Rezansoff, S. N., Moniruzzaman, A., Fazel, S., et al. (2017). Adherence to antipsychotic medication and criminal recidivism in a Canadian provincial offender population. Schizophr Bull, 43, 10021010.CrossRefGoogle Scholar
Takeuchi, H., Siu, C., Remington, G., et al. (2019). Does relapse contribute to treatment resistance? Antipsychotic response in first- vs. second-episode schizophrenia. Neuropsychopharmacology, 44, 10361042.CrossRefGoogle ScholarPubMed
Kennedy, J. L., Altar, C. A., Taylor, D. L., et al. (2014). The social and economic burden of treatment-resistant schizophrenia: A systematic literature review. Int Clin Psychopharmacol, 29, 6376.CrossRefGoogle ScholarPubMed
Cloutier, M., Aigbogun, M. S., Guerin, A., et al. (2016). The economic burden of schizophrenia in the United States in 2013. J Clin Psychiatry, 77, 764771.CrossRefGoogle ScholarPubMed
Charlson, F. J., Ferrari, A. J., Santomauro, D. F., et al. (2018). Global epidemiology and burden of schizophrenia: Findings from the Global Burden of Disease Study 2016. Schizophr Bull, 44, 11951203.CrossRefGoogle ScholarPubMed
Nuttall, A. K., Thakkar, K. N., Luo, X., et al. (2019). Longitudinal associations of family burden and patient quality of life in the context of first-episode schizophrenia in the RAISE-ETP study. Psychiatry Res, 276, 6068.CrossRefGoogle ScholarPubMed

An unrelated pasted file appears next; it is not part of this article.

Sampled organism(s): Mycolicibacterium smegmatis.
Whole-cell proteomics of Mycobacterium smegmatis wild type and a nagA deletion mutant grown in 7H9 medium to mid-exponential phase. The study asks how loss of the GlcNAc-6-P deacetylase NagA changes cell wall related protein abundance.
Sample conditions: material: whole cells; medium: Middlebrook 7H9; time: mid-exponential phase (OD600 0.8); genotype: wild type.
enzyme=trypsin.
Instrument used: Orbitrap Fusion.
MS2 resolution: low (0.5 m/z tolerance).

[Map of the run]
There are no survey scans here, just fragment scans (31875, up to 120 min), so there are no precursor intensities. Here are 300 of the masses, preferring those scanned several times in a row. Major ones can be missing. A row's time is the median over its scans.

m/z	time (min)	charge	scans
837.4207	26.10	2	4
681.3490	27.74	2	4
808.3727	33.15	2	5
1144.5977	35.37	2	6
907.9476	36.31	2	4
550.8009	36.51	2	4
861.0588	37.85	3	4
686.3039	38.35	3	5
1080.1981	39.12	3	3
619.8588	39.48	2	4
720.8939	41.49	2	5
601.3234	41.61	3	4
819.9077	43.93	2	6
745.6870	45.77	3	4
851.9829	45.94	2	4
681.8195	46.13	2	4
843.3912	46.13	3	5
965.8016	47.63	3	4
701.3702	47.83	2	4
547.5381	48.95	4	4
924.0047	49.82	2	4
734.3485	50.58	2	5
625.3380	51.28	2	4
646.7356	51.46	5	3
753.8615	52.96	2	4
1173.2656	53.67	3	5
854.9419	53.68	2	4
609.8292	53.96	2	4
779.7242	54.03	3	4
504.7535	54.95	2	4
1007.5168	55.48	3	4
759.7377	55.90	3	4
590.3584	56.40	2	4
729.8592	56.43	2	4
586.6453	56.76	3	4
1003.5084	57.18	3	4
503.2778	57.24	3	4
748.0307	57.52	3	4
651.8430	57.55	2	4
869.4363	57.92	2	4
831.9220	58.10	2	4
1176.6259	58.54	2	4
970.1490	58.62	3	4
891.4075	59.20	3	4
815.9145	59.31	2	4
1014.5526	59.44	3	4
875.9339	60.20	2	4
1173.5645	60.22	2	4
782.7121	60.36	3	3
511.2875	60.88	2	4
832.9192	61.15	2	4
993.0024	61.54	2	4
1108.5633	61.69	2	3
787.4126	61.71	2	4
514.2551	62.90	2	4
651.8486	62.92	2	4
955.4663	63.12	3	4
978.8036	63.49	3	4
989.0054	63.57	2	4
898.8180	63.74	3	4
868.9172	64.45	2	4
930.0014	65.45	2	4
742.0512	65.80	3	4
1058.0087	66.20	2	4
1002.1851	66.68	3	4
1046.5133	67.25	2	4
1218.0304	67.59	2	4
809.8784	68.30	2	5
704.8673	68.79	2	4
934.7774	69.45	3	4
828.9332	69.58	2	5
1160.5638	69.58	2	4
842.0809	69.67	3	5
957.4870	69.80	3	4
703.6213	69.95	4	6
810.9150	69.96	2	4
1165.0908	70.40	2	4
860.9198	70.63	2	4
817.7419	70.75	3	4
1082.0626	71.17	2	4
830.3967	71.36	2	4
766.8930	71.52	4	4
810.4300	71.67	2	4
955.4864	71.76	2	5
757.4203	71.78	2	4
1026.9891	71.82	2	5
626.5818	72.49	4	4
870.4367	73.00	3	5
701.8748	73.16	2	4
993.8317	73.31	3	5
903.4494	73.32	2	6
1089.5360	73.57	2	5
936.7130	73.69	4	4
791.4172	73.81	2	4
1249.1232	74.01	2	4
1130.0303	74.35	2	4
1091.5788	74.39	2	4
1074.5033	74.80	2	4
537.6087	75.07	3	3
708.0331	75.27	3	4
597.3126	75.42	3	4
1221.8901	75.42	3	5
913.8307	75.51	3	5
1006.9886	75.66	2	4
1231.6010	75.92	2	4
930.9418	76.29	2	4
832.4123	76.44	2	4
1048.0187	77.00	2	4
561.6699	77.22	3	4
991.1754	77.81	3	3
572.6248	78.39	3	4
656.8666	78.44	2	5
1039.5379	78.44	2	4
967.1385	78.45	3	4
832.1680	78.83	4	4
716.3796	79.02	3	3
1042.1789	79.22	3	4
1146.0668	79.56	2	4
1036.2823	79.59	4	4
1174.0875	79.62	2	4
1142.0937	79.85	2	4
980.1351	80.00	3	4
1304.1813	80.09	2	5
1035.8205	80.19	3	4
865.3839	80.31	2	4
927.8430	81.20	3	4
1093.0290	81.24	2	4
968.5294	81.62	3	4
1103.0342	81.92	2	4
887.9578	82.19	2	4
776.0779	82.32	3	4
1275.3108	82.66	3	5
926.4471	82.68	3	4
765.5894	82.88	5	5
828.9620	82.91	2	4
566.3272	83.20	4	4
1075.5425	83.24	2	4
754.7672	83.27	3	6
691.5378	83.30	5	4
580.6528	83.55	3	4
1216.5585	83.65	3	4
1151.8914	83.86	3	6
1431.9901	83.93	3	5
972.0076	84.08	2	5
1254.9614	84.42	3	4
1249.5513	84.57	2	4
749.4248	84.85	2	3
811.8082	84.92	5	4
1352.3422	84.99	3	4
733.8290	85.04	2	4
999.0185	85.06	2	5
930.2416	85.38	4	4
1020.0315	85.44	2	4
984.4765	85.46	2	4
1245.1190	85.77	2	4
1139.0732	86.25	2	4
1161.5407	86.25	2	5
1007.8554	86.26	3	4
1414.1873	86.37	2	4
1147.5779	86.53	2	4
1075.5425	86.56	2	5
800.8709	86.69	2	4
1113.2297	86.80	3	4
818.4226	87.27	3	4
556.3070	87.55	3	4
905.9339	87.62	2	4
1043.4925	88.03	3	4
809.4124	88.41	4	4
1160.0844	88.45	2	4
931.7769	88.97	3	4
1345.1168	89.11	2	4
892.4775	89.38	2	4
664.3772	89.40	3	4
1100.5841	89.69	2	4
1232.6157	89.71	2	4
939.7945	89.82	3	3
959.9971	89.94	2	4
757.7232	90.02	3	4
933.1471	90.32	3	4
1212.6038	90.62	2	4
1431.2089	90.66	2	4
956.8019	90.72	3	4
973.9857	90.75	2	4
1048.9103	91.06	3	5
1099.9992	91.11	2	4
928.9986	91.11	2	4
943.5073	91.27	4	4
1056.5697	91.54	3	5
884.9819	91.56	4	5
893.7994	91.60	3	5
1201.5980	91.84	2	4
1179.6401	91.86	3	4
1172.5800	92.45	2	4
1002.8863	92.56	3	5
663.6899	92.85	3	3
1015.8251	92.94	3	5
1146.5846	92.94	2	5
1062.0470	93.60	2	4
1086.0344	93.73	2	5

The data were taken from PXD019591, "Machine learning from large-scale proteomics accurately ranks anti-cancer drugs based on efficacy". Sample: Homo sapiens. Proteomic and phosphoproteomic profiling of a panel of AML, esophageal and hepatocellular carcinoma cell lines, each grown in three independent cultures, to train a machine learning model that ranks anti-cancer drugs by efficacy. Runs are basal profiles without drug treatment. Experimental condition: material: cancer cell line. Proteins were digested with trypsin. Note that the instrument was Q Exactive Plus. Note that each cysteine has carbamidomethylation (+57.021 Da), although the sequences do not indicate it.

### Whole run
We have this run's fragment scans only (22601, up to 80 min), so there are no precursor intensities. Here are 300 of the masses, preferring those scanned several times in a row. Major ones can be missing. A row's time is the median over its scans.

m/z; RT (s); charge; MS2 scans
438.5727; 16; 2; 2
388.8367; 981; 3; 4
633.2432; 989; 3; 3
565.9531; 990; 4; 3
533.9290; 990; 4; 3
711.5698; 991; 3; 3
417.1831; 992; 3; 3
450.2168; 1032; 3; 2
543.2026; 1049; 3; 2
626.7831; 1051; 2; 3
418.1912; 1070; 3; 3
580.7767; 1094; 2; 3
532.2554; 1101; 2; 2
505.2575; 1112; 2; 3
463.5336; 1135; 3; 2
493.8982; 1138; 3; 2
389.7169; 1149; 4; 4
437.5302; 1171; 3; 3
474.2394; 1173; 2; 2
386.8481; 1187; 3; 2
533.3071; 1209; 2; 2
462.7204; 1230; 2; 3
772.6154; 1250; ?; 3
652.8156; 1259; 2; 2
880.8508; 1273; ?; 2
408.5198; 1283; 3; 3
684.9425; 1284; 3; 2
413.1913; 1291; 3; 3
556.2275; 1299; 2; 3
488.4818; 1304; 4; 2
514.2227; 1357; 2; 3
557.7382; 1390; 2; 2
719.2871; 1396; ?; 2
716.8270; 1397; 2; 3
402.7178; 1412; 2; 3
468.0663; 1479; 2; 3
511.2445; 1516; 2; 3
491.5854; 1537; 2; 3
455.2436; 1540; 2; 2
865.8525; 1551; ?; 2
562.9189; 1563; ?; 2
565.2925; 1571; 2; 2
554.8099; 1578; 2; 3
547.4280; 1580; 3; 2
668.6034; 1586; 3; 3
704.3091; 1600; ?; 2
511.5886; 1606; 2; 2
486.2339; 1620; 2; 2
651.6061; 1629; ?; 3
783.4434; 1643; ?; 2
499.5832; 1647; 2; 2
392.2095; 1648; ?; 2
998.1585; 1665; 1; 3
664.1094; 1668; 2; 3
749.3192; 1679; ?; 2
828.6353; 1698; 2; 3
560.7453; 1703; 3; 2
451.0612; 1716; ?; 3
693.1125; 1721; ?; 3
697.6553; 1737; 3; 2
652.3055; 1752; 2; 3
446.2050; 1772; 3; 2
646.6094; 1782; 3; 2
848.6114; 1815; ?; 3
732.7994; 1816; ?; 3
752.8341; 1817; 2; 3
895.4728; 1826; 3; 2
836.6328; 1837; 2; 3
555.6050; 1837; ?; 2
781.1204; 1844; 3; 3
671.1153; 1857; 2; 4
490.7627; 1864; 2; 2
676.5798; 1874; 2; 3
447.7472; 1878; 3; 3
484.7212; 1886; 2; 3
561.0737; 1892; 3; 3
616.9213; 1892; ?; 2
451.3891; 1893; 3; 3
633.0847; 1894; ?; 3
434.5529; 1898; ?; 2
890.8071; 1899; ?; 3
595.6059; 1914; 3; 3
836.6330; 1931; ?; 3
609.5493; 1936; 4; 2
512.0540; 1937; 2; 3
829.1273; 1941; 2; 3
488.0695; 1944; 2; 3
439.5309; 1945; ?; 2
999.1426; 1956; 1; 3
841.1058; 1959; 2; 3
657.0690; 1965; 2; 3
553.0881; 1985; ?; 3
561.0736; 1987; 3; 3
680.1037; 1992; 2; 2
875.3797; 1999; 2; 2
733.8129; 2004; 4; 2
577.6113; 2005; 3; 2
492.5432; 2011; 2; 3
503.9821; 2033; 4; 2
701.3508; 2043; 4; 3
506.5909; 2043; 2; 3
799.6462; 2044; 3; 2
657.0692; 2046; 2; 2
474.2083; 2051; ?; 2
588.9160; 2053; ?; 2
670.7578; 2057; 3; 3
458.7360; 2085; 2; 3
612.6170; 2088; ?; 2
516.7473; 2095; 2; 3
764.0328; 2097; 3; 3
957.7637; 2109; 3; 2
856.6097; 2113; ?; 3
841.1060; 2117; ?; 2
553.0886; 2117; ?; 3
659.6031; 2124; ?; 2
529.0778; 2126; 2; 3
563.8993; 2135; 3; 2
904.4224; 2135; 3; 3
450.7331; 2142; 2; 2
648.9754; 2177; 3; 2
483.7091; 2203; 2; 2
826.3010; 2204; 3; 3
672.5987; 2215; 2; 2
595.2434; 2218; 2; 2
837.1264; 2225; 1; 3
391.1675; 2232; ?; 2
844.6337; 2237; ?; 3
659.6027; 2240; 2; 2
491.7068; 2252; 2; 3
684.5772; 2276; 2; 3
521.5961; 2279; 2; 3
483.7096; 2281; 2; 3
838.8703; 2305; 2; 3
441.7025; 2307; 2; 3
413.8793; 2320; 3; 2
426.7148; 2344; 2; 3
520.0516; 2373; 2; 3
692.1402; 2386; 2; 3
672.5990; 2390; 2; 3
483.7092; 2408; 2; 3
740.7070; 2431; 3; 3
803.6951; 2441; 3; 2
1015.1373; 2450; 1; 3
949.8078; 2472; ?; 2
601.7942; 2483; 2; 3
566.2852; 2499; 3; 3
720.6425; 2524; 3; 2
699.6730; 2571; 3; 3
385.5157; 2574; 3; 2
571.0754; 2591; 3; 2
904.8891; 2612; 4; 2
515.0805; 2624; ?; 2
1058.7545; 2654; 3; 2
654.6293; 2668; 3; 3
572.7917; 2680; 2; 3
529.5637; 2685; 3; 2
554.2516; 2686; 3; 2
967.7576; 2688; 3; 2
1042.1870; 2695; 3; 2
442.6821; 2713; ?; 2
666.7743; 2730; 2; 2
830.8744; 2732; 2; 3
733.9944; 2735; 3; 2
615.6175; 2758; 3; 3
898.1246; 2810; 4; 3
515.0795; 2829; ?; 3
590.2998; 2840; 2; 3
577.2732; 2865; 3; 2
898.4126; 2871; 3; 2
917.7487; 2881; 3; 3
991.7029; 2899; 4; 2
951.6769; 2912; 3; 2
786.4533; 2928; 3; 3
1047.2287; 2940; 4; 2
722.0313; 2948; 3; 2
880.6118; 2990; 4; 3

Wan, K. F. and Wong, M. M. C. (2019). Stress and burden faced by family caregivers of people with schizophrenia and early psychosis in Hong Kong. Intern Med J, 49 Suppl 1, 915.CrossRefGoogle ScholarPubMed
McCutcheon, R., Beck, K., Bloomfield, M. A., et al. (2015). Treatment resistant or resistant to treatment? Antipsychotic plasma levels in patients with poorly controlled psychotic symptoms. J Psychopharmacol, 29, 892897.CrossRefGoogle ScholarPubMed
McCutcheon, R., Beck, K., D’Ambrosio, E., et al. (2018). Antipsychotic plasma levels in the assessment of poor treatment response in schizophrenia. Acta Psychiatr Scand, 137, 3946.CrossRefGoogle Scholar
Dufort, A. and Zipursky, R. B. (2019). Understanding and managing treatment adherence in schizophrenia. Clin Schizophr Relat Psychoses, Scholar